May 21, 2003
The Honorable Michael E. Busch
Speaker of the House of Delegates
Annapolis, Maryland 21401-1991
Dear Mr. Speaker:
In accordance with Article II, Section 17 of the Maryland Constitution, today I have vetoed House Bill 747 - Maryland Efficiency Standards Act.
House Bill 747 establishes minimum energy efficiency standards for certain new products to be sold in Maryland after March 1, 2005 or installed in Maryland after January 1, 2006. These products include certain lighting fixtures, unit heaters, ceiling fans, traffic signals, and commercial clothes washers.
The Department of Business and Economic Development opposed this legislation during bill hearings.
The United States Department of Energy (DOE) is responsible for setting energy efficiency standards for the entire country. Maryland does not set standards on a State level that regulate energy efficiency standards of products sold, manufactured, or installed in the state. The federal government should continue its role of regulating energy standards. Promoting energy efficient products is a laudable goal that I encourage. It is not, however, Maryland's prerogative to force energy efficient products on consumers, many of whom cannot afford them.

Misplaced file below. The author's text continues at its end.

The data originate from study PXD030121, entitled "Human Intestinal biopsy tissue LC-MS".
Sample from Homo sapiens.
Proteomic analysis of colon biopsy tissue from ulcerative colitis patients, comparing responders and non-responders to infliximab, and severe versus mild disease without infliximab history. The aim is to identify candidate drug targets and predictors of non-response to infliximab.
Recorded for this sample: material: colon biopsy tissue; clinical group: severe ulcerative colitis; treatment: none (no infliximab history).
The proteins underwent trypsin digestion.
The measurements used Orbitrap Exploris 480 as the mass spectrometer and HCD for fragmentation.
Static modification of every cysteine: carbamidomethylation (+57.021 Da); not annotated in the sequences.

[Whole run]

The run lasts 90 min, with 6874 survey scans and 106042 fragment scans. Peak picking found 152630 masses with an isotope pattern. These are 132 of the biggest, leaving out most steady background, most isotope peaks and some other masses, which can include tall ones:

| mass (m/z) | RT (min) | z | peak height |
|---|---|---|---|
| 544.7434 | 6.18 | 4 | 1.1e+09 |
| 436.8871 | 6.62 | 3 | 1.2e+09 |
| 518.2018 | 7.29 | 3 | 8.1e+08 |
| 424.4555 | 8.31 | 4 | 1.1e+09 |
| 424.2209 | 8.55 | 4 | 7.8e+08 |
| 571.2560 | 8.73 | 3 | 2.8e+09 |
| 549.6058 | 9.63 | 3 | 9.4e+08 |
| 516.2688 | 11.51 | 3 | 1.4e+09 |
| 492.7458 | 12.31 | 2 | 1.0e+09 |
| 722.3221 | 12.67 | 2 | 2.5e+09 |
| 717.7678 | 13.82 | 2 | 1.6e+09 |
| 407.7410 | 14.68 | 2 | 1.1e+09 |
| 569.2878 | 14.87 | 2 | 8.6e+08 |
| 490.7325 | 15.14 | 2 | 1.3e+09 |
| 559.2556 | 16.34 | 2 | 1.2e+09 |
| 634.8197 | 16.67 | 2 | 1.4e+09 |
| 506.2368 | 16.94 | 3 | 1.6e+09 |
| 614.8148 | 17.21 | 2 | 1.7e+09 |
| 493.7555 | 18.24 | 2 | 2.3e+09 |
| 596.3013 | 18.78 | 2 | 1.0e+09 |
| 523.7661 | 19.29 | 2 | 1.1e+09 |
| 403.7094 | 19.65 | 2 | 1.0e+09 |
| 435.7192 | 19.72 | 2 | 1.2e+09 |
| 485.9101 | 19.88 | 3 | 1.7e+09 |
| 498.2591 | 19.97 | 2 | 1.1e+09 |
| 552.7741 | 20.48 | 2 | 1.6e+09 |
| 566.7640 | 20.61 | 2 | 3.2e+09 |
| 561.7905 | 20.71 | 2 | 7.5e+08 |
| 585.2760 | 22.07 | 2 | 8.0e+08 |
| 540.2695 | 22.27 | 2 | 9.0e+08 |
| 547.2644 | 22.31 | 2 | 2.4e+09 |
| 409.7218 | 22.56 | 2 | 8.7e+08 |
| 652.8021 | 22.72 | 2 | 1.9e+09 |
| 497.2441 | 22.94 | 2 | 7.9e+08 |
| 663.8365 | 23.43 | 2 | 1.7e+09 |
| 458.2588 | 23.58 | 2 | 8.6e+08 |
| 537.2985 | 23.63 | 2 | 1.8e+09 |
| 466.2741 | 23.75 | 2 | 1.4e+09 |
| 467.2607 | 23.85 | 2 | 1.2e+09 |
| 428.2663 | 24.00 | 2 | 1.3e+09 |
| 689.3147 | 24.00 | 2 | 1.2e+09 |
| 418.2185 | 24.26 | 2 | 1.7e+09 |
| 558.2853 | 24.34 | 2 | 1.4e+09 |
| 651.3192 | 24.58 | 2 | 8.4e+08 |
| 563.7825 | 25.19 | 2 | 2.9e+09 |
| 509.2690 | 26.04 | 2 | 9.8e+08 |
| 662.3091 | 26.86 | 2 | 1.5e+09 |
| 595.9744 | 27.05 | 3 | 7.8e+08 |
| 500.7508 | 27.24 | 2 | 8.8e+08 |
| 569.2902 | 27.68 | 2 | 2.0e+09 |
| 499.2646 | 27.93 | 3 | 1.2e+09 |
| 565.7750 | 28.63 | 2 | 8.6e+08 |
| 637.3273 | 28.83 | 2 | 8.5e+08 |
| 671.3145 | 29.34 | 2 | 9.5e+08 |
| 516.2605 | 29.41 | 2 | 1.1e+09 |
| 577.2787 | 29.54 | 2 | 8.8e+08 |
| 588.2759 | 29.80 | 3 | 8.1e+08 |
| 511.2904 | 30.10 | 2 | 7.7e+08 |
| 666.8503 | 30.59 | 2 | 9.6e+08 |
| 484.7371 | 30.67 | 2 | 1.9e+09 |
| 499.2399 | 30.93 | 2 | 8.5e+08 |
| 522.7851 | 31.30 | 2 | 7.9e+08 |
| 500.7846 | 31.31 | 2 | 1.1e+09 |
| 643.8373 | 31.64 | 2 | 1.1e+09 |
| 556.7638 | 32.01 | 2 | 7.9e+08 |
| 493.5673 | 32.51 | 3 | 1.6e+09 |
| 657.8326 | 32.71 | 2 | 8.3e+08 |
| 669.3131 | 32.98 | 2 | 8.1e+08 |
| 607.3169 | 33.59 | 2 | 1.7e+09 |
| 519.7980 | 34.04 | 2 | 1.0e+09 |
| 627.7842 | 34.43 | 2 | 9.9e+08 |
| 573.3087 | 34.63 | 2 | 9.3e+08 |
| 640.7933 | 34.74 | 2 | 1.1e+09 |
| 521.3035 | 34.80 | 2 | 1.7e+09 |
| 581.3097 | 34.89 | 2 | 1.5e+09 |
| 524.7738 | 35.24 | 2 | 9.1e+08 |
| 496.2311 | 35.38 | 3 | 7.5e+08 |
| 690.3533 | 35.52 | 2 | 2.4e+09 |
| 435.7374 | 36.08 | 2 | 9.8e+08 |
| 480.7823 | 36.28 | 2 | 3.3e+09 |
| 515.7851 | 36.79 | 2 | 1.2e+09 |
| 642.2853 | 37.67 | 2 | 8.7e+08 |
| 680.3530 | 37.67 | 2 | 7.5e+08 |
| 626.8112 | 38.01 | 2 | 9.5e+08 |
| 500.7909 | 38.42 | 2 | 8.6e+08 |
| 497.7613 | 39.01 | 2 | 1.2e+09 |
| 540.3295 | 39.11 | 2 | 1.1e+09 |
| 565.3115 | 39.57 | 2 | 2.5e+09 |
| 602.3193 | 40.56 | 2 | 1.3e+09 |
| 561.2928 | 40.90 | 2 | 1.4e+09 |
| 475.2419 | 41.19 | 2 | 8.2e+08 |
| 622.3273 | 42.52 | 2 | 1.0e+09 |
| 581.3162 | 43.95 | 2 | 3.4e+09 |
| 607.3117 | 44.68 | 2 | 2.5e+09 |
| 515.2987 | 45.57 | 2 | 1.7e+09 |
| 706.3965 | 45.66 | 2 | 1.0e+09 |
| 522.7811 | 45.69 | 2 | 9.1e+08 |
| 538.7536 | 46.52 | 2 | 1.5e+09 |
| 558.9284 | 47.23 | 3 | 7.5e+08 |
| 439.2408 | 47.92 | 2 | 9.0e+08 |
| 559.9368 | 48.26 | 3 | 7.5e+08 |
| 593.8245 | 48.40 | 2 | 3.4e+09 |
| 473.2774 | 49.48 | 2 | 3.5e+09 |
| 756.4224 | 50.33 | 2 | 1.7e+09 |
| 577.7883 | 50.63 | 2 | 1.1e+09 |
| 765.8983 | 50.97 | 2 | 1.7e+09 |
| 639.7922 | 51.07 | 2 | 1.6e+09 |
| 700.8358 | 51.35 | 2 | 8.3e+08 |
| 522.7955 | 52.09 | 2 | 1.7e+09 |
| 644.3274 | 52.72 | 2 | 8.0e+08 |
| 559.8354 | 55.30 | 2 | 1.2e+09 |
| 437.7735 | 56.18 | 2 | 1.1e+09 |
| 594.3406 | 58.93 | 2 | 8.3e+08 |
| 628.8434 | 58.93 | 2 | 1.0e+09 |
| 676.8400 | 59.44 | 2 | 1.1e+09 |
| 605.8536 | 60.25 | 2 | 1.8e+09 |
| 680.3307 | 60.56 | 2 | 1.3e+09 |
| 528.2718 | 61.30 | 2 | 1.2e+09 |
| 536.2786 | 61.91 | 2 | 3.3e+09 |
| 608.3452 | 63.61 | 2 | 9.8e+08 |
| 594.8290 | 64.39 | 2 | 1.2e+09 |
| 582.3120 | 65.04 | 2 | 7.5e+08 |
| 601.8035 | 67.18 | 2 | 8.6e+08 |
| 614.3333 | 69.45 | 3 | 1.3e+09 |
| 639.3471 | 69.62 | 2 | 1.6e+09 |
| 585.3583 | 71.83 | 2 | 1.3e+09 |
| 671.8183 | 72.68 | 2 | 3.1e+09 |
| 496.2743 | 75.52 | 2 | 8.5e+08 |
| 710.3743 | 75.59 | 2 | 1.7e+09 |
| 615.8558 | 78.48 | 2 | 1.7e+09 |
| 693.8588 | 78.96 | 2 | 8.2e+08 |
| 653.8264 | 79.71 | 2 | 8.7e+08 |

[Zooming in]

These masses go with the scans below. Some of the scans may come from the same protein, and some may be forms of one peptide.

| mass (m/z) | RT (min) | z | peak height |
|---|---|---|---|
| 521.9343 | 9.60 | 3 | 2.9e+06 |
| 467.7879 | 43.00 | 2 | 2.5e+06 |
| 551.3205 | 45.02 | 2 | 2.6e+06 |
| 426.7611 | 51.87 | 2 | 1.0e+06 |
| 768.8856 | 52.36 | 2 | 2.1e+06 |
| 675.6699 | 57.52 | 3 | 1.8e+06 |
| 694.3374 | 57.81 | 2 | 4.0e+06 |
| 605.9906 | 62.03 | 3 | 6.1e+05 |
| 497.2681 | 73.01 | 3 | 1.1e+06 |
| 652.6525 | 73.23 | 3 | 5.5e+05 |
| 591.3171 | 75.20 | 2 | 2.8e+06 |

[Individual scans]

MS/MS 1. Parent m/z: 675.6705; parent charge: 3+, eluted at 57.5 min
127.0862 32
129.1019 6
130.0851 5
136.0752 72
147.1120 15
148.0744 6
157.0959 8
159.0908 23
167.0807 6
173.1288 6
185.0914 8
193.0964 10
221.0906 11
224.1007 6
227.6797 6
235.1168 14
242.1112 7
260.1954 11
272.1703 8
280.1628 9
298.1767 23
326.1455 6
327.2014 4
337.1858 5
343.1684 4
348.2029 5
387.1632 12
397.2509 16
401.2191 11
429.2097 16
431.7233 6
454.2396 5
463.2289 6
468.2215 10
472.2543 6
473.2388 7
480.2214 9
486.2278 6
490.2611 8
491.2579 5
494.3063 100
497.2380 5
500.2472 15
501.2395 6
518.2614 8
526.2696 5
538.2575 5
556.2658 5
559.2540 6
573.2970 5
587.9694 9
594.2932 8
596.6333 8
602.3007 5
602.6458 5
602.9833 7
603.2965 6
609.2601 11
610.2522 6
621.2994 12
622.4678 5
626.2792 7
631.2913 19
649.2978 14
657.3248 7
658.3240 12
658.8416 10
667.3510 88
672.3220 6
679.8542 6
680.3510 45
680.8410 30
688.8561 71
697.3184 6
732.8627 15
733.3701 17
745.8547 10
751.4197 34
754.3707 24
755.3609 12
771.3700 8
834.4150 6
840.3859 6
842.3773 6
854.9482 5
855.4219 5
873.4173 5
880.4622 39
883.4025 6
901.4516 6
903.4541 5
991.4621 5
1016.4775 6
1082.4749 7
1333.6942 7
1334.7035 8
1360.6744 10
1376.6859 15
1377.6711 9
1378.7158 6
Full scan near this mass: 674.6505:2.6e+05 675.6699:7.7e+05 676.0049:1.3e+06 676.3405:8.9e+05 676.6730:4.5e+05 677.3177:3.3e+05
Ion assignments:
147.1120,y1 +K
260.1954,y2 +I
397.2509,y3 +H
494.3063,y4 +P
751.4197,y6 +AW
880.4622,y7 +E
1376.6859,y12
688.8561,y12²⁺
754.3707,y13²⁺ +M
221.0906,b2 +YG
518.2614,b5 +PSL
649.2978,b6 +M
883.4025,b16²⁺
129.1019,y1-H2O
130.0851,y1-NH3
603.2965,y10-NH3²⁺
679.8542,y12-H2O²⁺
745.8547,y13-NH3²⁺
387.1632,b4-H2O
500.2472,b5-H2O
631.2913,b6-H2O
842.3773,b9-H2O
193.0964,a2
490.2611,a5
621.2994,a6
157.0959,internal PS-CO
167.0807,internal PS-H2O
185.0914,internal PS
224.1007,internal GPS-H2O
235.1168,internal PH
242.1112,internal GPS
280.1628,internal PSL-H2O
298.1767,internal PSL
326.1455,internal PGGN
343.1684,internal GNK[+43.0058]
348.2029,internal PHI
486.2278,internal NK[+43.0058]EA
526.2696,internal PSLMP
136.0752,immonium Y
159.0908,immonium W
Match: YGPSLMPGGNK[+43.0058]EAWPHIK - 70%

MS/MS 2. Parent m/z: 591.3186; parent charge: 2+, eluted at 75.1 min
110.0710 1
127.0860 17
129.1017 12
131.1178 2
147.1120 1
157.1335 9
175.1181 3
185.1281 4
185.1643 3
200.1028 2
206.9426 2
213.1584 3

The ENERGY STAR program, a federal program that identifies and promotes energy efficient products to save energy and reduce greenhouse gas emissions, has been a successful partnership between DOE and the Environmental Protection Agency. Through federal standards and programs such as ENERGY STAR, people around the country can conserve energy and achieve cost saving energy efficiency.
This legislation will dramatically increase the costs of products for various businesses in Maryland. These costs will be passed along to consumers, often those who can least afford the increases. For example, higher energy efficiency standards for commercial clothes washers will cause the prices to increase at multi-housing (college dormitories, elderly housing, etc.) and coin-operated laundry facilities. This will have a disproportionate impact on poorer subdivisions around the State. Also, consumers looking to purchase ceiling fans will have no choice but to purchase the more expensive fans with higher efficiency standards. Consumers currently have the option to purchase these fans if they choose to do so.
Finally, our surrounding states do not have these standards. By adopting this legislation, Maryland would risk losing businesses to its neighboring states that have friendlier business climates.
For the above stated reasons, I have vetoed House Bill 747.
Robert L. Ehrlich, Jr.